Some other “witnesses” alleging a Syrian government attack offered curious claims about detecting the chlorine-infused “barrel bombs” based on how the device sounded in its descent.
The U.N. report said, “The eyewitness, who stated to have been on the roof, said to have heard a helicopter and the ‘very loud’ sound of a falling barrel. Some interviewees had referred to a distinct whistling sound of barrels that contain chlorine as they fall. The witness statement could not be corroborated with any further information.”
The U.N. report might have added that there was no plausible explanation for someone detecting a chlorine canister in a “barrel bomb” based on its “distinct whistling sound.” The only logical conclusion is that the chlorine attack had been staged by the jihadists, and their supporters then lied to the U.N. team to enrage the world public against the Assad regime.
Another Dubious Case
In 2013, the work of Postol and his late partner, Richard M. Lloyd, an analyst at the military contractor Tesla Laboratories, debunked claims from the same trio — Bellingcat, the Times and Human Rights Watch — blaming the Syrian government for the even more notorious sarin-gas attack outside Damascus on Aug. 21, 2013, which killed hundreds.
Postol and Lloyd showed that the rocket carrying the sarin had only a fraction of the range that the trio had assumed in tracing its path back to a government base.
Since the much shorter range placed the likely launch point inside rebel-controlled territory, the incident appeared to have been another false-flag provocation, one that almost led President Obama to launch a major retaliatory strike against the Syrian military.
Although the Times grudgingly acknowledged the scientific problems with its analysis, it continued to blame the 2013 incident on the Syrian government. Similarly, Official Washington’s “groupthink” still holds that the Syrian government launched that sarin attack and that Obama chickened out on enforcing his “red line” against chemical weapons use.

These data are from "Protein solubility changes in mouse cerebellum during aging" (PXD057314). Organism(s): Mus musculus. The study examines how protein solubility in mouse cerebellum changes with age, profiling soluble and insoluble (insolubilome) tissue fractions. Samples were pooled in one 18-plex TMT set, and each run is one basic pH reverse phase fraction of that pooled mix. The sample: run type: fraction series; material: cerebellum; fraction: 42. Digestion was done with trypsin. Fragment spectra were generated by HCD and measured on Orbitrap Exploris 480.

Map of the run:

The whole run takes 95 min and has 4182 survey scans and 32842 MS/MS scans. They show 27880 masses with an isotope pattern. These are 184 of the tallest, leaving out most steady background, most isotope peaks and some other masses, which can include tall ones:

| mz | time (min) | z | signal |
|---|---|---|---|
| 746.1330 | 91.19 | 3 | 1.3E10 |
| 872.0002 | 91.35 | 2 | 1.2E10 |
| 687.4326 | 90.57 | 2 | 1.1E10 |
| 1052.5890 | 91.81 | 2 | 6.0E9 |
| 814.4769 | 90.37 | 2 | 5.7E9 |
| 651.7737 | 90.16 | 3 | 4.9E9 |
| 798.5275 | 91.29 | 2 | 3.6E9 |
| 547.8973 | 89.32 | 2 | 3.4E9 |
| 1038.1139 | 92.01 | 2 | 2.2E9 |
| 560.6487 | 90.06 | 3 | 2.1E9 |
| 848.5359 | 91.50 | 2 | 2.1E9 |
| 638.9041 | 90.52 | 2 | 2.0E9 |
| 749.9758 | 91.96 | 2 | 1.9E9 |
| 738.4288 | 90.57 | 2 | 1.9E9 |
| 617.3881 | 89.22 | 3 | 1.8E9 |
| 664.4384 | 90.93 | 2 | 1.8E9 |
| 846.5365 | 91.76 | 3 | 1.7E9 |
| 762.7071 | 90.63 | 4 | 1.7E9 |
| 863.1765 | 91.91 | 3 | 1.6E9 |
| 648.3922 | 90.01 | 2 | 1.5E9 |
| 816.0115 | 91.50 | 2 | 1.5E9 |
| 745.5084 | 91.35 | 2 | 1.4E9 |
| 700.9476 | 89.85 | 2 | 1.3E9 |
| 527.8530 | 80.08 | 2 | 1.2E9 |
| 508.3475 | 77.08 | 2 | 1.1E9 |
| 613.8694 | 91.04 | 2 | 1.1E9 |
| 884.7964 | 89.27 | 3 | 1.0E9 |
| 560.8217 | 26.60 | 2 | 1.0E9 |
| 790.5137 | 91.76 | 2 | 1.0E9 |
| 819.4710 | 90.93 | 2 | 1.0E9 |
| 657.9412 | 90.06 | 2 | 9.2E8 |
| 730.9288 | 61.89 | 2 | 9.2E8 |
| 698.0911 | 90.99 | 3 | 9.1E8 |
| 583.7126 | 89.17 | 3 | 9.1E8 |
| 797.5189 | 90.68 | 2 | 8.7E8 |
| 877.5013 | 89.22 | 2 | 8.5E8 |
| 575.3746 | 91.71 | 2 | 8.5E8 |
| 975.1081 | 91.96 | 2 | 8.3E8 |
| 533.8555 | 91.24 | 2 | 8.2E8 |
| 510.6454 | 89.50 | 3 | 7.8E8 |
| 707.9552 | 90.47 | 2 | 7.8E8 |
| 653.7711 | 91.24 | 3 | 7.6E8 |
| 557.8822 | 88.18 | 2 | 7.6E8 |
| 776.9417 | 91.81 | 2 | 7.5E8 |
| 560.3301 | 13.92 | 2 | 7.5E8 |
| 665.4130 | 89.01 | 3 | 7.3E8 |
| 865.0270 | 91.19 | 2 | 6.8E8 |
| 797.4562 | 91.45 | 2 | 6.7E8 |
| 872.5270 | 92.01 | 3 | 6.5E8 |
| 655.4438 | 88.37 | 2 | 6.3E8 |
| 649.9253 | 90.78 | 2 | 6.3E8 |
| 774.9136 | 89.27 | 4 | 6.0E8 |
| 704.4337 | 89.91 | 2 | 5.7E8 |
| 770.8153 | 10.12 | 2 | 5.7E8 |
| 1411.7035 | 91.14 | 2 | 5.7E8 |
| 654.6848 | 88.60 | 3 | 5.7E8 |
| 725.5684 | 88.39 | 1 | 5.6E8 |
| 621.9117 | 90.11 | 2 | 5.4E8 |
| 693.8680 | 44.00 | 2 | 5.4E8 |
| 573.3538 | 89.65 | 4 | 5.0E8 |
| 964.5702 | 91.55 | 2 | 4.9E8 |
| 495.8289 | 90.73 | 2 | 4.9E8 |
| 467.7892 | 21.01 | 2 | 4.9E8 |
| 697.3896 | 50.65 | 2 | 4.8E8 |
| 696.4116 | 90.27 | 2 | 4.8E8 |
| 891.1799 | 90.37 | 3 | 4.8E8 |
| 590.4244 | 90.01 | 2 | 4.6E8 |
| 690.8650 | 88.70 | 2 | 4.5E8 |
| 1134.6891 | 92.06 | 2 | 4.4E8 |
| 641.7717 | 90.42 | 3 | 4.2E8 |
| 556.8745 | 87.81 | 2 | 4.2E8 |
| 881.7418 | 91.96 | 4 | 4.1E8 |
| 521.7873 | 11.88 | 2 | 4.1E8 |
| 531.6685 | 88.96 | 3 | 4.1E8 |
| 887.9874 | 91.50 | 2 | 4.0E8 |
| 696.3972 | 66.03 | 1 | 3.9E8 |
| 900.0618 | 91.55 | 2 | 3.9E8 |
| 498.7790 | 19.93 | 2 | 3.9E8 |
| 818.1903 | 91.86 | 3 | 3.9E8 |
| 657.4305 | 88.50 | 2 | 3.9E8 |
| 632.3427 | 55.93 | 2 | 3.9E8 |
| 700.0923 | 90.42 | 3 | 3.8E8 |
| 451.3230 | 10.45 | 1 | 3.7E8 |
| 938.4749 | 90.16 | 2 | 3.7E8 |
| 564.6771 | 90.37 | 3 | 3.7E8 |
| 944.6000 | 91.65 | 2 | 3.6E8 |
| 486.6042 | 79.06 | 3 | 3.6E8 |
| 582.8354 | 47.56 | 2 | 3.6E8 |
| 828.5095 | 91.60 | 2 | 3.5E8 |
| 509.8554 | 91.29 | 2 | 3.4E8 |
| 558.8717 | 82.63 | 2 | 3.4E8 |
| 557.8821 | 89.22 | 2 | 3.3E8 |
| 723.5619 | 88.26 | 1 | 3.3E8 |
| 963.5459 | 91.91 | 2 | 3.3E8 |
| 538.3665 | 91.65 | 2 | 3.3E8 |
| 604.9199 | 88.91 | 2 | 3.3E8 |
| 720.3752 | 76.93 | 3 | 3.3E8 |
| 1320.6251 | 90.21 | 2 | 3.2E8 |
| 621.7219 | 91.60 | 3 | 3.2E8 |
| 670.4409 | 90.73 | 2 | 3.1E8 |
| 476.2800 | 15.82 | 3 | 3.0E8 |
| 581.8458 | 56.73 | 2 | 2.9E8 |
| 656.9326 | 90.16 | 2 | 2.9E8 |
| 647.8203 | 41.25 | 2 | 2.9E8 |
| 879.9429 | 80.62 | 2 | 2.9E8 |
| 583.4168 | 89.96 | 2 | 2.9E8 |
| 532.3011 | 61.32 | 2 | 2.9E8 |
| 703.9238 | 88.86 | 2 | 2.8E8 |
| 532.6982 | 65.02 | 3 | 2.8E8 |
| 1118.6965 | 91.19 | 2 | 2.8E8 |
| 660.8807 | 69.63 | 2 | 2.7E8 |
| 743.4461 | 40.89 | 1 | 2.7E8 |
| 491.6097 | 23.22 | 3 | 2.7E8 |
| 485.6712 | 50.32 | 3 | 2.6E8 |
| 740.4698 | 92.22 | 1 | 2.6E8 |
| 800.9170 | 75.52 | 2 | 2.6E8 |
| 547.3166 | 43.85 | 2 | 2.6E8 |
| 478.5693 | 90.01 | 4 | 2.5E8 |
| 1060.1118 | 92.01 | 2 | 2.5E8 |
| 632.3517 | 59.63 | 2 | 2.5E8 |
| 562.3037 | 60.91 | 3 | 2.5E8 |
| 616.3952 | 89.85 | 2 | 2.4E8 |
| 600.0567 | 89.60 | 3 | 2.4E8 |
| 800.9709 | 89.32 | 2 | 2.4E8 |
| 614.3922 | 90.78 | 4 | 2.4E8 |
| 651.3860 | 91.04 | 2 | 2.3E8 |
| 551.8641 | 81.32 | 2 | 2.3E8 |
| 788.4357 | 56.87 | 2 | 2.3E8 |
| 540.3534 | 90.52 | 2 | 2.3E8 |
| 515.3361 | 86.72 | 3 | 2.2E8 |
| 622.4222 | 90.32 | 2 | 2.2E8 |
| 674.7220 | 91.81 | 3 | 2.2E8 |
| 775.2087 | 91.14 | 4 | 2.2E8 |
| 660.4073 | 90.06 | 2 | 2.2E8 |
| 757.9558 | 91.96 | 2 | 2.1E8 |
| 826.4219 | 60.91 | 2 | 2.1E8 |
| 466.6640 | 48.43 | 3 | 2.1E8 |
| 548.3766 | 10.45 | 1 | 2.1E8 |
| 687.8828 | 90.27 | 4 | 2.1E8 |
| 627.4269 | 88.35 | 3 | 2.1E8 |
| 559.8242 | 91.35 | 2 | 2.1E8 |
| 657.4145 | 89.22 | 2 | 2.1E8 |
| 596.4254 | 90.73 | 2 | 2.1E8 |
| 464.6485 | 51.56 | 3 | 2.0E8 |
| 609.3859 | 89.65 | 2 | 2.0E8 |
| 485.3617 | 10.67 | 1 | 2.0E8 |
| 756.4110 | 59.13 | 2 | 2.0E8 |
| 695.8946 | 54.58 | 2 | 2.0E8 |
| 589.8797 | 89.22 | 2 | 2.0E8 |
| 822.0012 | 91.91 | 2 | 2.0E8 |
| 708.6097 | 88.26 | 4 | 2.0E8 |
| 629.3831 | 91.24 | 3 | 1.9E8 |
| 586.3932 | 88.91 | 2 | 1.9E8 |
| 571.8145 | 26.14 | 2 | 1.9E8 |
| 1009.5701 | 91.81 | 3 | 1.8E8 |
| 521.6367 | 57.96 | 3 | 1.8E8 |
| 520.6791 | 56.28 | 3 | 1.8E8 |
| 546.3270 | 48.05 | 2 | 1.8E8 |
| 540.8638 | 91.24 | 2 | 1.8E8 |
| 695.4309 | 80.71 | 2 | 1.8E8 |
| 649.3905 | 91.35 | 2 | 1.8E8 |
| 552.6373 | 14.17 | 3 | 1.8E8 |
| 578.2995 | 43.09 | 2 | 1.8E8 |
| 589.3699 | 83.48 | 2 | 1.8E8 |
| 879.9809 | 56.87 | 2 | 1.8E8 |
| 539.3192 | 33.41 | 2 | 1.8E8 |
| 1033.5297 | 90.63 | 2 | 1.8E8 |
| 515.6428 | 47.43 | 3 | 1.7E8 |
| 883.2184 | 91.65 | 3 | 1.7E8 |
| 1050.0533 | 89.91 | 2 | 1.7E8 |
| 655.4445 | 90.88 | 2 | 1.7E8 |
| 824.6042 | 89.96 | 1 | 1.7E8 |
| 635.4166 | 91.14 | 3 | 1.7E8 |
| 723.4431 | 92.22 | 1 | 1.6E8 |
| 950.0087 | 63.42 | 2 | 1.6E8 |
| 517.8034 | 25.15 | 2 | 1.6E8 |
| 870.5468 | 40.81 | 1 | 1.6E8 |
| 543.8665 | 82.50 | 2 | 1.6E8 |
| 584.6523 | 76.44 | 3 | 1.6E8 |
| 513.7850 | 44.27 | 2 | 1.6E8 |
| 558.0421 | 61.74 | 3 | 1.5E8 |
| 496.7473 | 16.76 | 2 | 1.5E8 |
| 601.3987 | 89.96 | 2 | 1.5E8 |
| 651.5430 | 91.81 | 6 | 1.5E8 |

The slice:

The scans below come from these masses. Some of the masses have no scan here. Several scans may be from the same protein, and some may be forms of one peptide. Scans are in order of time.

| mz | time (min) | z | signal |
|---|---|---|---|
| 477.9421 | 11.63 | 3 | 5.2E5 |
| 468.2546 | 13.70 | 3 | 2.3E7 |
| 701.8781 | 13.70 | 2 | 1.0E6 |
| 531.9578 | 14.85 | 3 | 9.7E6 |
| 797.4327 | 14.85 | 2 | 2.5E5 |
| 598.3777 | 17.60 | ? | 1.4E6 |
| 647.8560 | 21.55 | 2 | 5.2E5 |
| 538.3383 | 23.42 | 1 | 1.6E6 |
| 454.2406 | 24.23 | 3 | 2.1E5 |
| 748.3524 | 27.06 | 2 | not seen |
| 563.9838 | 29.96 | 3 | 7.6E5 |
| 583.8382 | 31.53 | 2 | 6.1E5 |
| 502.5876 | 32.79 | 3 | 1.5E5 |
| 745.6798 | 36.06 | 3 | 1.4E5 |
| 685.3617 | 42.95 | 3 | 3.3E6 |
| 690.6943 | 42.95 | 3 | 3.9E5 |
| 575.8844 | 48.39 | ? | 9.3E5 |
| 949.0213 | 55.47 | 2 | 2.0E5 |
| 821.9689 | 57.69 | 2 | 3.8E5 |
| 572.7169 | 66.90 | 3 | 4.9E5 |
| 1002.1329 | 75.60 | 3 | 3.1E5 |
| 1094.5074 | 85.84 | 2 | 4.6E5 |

Obama’s announcement of that “red line,” in effect, created a powerful incentive for Al Qaeda and other jihadists to stage chemical attacks assuming that they would be blamed on the government and thus draw in the U.S. military on the jihadist side. If Obama’s expected “retaliation” had devastated the Syrian military in 2013, Al Qaeda or its spinoff Islamic State might well have taken Damascus.
Yet, the 2013 “groupthink” of Syrian government guilt survives. After the April 4, 2017 incident, President Trump took some pleasure in mocking Obama’s weakness in contrast to his supposed toughness in quickly launching a “retaliatory” strike on April 6 (Washington time, although April 7 in Syria).
White House Claims
Trump’s attack came even before the White House released a supportive – though unconvincing – intelligence report on April 11. Regarding that report, Postol wrote, “The White House produced a false intelligence report on April 11, 2017 in order to justify an attack on the Syrian airbase at Sheyrat, Syria on April 7, 2017. That attack risked an unintended collision with Russia and a possible breakdown in cooperation between Russia and United States in the war to defeat the Islamic State. The collision also had some potential to escalate into a military conflict with Russia of greater extent and consequence.